Writing a "good" essay on the SAT is different from writing a good essay in your English class. Even if you get a 100% on the multiple choice part of the Writing section, a mediocre essay can bring your score down about 50–70 points. Lucky for you, here is a guide to reach your optimum essay score.
First, know that you only have 25 minutes to write a "12" essay, and it can only be written on the lined paper given. Since it is mandated to use a #2 pencil on the test, be careful not to smudge your writing; if the grader has trouble reading your essay, he or she will not even bother grading it. Remember, these graders want to see you succeed, so help them help you.
Make an essay template that works for you and stick with it
Once you create a template that will always work for the essay, you won't have to waste time during the actual test to think about how to write your essay. Some people include two supporting paragraphs and some people include three, so it is really up to you. However, make sure those paragraphs are strong enough to support your argument. If you write three mediocre supporting paragraphs, the person who wrote two strong supporting paragraphs will still score higher than you. Remember, the more comfortable you are in writing the essay, the better you will most likely do.
Have a set list of examples you can choose from
Because essay prompts are similar, you can basically plan your essay before even seeing the prompt. Prompts tend to ask for your argument on individuality, success, heroes, and progress. The books you read in English class are almost always good choices for examples. List a few books you enjoyed reading and list all the themes found in a book. When you practice writing your essay using that specific example, notice if it is difficult to write about for that specific prompt. If it is, do not use the example when you come across a similar prompt.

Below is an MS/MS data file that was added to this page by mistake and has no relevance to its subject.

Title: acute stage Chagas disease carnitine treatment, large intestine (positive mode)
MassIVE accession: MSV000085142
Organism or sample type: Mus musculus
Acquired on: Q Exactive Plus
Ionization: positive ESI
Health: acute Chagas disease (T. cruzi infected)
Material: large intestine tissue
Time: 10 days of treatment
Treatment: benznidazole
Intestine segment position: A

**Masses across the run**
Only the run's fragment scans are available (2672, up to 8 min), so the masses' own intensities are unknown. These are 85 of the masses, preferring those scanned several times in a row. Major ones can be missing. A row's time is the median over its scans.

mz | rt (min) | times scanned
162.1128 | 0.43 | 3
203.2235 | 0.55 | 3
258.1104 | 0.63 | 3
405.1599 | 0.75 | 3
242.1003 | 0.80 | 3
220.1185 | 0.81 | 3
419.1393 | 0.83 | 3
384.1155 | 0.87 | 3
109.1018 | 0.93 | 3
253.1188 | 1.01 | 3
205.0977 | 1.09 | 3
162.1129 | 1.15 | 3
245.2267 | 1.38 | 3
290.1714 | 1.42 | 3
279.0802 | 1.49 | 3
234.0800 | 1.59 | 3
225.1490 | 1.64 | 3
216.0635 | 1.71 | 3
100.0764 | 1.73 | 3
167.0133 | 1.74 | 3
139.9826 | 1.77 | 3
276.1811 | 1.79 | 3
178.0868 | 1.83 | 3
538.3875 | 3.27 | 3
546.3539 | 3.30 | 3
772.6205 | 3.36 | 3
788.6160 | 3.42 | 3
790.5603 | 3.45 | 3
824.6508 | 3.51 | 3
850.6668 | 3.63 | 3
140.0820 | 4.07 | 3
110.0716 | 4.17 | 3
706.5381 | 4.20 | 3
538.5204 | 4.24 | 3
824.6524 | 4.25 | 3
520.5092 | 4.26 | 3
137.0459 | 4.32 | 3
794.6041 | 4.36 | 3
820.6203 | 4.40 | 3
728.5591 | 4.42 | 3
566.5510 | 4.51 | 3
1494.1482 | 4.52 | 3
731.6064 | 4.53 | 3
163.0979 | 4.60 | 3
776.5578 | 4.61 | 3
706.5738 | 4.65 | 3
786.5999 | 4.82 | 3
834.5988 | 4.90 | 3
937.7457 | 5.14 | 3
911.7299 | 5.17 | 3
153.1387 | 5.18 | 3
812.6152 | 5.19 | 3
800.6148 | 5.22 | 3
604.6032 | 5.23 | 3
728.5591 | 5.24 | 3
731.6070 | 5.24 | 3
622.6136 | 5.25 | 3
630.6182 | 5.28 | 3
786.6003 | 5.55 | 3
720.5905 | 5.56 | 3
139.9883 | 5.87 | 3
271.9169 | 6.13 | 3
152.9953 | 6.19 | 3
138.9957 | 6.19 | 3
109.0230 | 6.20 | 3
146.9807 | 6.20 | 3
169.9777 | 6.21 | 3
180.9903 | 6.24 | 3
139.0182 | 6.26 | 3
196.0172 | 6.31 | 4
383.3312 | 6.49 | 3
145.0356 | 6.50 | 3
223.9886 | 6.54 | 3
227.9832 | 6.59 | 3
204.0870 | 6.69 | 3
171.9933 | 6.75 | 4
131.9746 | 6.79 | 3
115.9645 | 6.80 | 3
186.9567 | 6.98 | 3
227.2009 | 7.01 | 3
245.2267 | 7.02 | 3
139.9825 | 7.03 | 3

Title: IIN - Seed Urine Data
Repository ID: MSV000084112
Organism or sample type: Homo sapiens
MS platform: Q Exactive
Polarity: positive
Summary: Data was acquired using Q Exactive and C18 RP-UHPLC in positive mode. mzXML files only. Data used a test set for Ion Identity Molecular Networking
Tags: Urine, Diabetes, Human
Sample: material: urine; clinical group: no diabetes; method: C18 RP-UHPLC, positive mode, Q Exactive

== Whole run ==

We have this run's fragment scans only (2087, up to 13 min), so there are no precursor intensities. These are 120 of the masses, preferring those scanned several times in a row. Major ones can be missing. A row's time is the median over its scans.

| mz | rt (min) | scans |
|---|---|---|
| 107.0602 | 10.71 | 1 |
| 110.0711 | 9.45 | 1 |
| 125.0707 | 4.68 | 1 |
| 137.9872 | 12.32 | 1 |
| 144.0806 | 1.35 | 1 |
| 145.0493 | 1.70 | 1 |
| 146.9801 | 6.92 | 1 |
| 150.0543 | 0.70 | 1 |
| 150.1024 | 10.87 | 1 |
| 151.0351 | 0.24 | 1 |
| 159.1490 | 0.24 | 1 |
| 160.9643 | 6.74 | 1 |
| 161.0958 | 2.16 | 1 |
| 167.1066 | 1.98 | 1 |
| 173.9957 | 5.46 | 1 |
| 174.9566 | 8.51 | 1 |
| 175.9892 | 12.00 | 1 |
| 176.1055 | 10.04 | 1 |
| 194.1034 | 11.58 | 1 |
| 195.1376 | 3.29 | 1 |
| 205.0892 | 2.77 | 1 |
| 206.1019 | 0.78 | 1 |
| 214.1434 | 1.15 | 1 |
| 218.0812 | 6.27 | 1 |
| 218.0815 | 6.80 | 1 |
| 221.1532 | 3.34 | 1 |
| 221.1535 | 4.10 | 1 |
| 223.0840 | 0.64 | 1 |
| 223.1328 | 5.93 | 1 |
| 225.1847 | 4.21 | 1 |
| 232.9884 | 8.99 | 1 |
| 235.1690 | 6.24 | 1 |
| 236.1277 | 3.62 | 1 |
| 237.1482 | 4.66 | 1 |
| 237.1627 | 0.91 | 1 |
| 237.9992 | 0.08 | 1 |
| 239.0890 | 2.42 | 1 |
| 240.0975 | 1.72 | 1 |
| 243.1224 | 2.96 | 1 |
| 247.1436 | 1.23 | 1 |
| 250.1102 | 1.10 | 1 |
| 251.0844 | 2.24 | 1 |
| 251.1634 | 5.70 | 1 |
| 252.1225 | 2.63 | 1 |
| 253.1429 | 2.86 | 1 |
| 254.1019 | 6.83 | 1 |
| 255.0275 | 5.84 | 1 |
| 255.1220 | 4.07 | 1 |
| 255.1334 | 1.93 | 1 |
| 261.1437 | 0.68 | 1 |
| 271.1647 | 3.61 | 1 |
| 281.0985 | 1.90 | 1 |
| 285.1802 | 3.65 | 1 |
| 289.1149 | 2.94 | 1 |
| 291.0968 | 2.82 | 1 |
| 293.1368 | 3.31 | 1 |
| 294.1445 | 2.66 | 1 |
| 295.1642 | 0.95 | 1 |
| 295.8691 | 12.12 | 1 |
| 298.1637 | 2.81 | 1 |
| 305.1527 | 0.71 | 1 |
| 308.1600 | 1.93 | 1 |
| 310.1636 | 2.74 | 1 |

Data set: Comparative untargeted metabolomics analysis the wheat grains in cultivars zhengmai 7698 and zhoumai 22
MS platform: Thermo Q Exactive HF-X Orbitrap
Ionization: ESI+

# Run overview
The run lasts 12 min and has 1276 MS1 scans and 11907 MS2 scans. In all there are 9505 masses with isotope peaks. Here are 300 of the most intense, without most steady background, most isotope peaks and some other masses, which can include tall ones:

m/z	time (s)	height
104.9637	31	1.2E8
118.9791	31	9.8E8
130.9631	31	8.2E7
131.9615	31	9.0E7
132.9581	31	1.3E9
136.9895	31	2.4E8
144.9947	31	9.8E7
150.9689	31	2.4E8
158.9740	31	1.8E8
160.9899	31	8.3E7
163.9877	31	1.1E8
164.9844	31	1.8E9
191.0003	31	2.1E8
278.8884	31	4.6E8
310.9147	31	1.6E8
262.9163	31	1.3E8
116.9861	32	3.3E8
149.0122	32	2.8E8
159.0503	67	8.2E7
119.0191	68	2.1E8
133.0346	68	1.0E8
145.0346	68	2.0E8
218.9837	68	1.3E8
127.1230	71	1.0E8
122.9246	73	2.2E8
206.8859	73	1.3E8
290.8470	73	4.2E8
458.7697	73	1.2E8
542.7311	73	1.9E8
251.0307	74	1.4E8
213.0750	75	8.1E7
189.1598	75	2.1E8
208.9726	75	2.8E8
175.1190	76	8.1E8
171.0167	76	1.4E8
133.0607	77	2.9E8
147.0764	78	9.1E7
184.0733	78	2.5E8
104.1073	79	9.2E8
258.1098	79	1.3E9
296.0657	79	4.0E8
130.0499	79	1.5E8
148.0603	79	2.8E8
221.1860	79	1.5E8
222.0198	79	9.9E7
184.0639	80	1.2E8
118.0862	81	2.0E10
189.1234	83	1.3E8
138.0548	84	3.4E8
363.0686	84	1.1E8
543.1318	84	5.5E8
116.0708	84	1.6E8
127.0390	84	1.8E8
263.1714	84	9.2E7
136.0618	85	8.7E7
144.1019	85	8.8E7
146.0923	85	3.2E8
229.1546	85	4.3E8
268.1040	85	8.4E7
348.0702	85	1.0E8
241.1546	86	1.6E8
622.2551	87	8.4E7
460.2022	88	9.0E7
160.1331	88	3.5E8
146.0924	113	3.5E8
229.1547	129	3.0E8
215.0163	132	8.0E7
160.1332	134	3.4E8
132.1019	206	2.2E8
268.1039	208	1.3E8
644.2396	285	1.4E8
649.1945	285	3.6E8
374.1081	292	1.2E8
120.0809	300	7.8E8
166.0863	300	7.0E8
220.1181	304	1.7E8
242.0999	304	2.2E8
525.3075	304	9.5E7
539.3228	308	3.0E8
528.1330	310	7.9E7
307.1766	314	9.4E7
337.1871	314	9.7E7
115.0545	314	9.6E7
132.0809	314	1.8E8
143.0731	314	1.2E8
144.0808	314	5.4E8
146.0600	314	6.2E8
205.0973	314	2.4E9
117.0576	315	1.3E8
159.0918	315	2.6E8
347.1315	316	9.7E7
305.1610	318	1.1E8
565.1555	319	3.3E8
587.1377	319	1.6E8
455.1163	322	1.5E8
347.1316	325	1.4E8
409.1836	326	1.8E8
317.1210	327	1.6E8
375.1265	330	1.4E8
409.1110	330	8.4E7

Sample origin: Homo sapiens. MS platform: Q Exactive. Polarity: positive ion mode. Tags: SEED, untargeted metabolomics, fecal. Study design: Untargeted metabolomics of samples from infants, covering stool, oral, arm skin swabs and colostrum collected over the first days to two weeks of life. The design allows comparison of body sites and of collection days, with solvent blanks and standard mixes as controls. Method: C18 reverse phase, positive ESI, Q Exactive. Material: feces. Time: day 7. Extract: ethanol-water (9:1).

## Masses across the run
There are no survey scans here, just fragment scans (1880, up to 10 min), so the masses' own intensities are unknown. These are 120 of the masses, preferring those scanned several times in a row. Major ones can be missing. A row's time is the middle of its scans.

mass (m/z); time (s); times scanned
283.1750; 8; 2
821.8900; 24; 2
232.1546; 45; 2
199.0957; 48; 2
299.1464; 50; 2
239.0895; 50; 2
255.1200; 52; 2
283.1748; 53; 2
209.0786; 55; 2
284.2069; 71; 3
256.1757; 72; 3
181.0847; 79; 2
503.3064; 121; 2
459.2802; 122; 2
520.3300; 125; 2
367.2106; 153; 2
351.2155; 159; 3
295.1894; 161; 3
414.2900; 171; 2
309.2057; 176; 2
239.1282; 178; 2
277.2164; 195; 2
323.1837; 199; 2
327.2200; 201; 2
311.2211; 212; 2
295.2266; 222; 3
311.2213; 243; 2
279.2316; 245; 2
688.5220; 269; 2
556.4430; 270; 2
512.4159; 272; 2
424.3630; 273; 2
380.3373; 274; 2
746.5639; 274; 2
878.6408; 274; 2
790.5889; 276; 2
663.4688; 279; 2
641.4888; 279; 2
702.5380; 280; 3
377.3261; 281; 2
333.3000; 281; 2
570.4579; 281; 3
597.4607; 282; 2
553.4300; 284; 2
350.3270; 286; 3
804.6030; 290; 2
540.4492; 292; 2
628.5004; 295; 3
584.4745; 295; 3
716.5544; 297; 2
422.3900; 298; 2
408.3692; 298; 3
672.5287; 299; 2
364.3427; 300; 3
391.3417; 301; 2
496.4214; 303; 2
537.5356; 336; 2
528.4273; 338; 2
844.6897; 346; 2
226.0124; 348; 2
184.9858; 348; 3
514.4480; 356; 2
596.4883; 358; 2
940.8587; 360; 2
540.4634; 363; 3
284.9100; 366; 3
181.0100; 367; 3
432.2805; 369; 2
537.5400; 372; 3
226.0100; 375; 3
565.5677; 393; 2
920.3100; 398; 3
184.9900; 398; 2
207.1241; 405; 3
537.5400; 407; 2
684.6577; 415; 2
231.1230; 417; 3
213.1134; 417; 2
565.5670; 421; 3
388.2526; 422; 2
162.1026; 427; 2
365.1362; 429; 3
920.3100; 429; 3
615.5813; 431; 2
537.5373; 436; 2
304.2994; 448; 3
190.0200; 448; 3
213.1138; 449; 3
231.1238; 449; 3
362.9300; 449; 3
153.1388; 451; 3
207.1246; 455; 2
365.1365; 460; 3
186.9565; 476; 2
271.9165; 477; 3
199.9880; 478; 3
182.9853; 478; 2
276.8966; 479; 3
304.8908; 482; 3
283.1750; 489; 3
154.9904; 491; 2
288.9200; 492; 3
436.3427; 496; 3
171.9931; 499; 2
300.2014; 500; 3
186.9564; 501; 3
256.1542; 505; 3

Details are important
Finding an example that works is the easy part. Now you must extract important details from the example toward your argument. Try not to stray from what the prompt is asking you. Focus on how your example works to support your argument rather than why you chose this specific example. Three to five detailed sentences are ideal in supporting an example.
Cut what is unnecessary—you only have 25 minutes!
You do not need four sentences explaining the plot of the book you’re using as an example. Combine it all into one clean-cut sentence. Characters can be introduced in the topic sentence. Do not embellish your essay with superfluous SAT vocabulary words; they will seem out of place. I suggest taking 22 minutes to write your essay, and use the extra three minutes to proofread and make sure you have at least five SAT words in your essay.
Best of luck! For more on-on-one help acing the writing section, check out Testive’s SAT prep resources.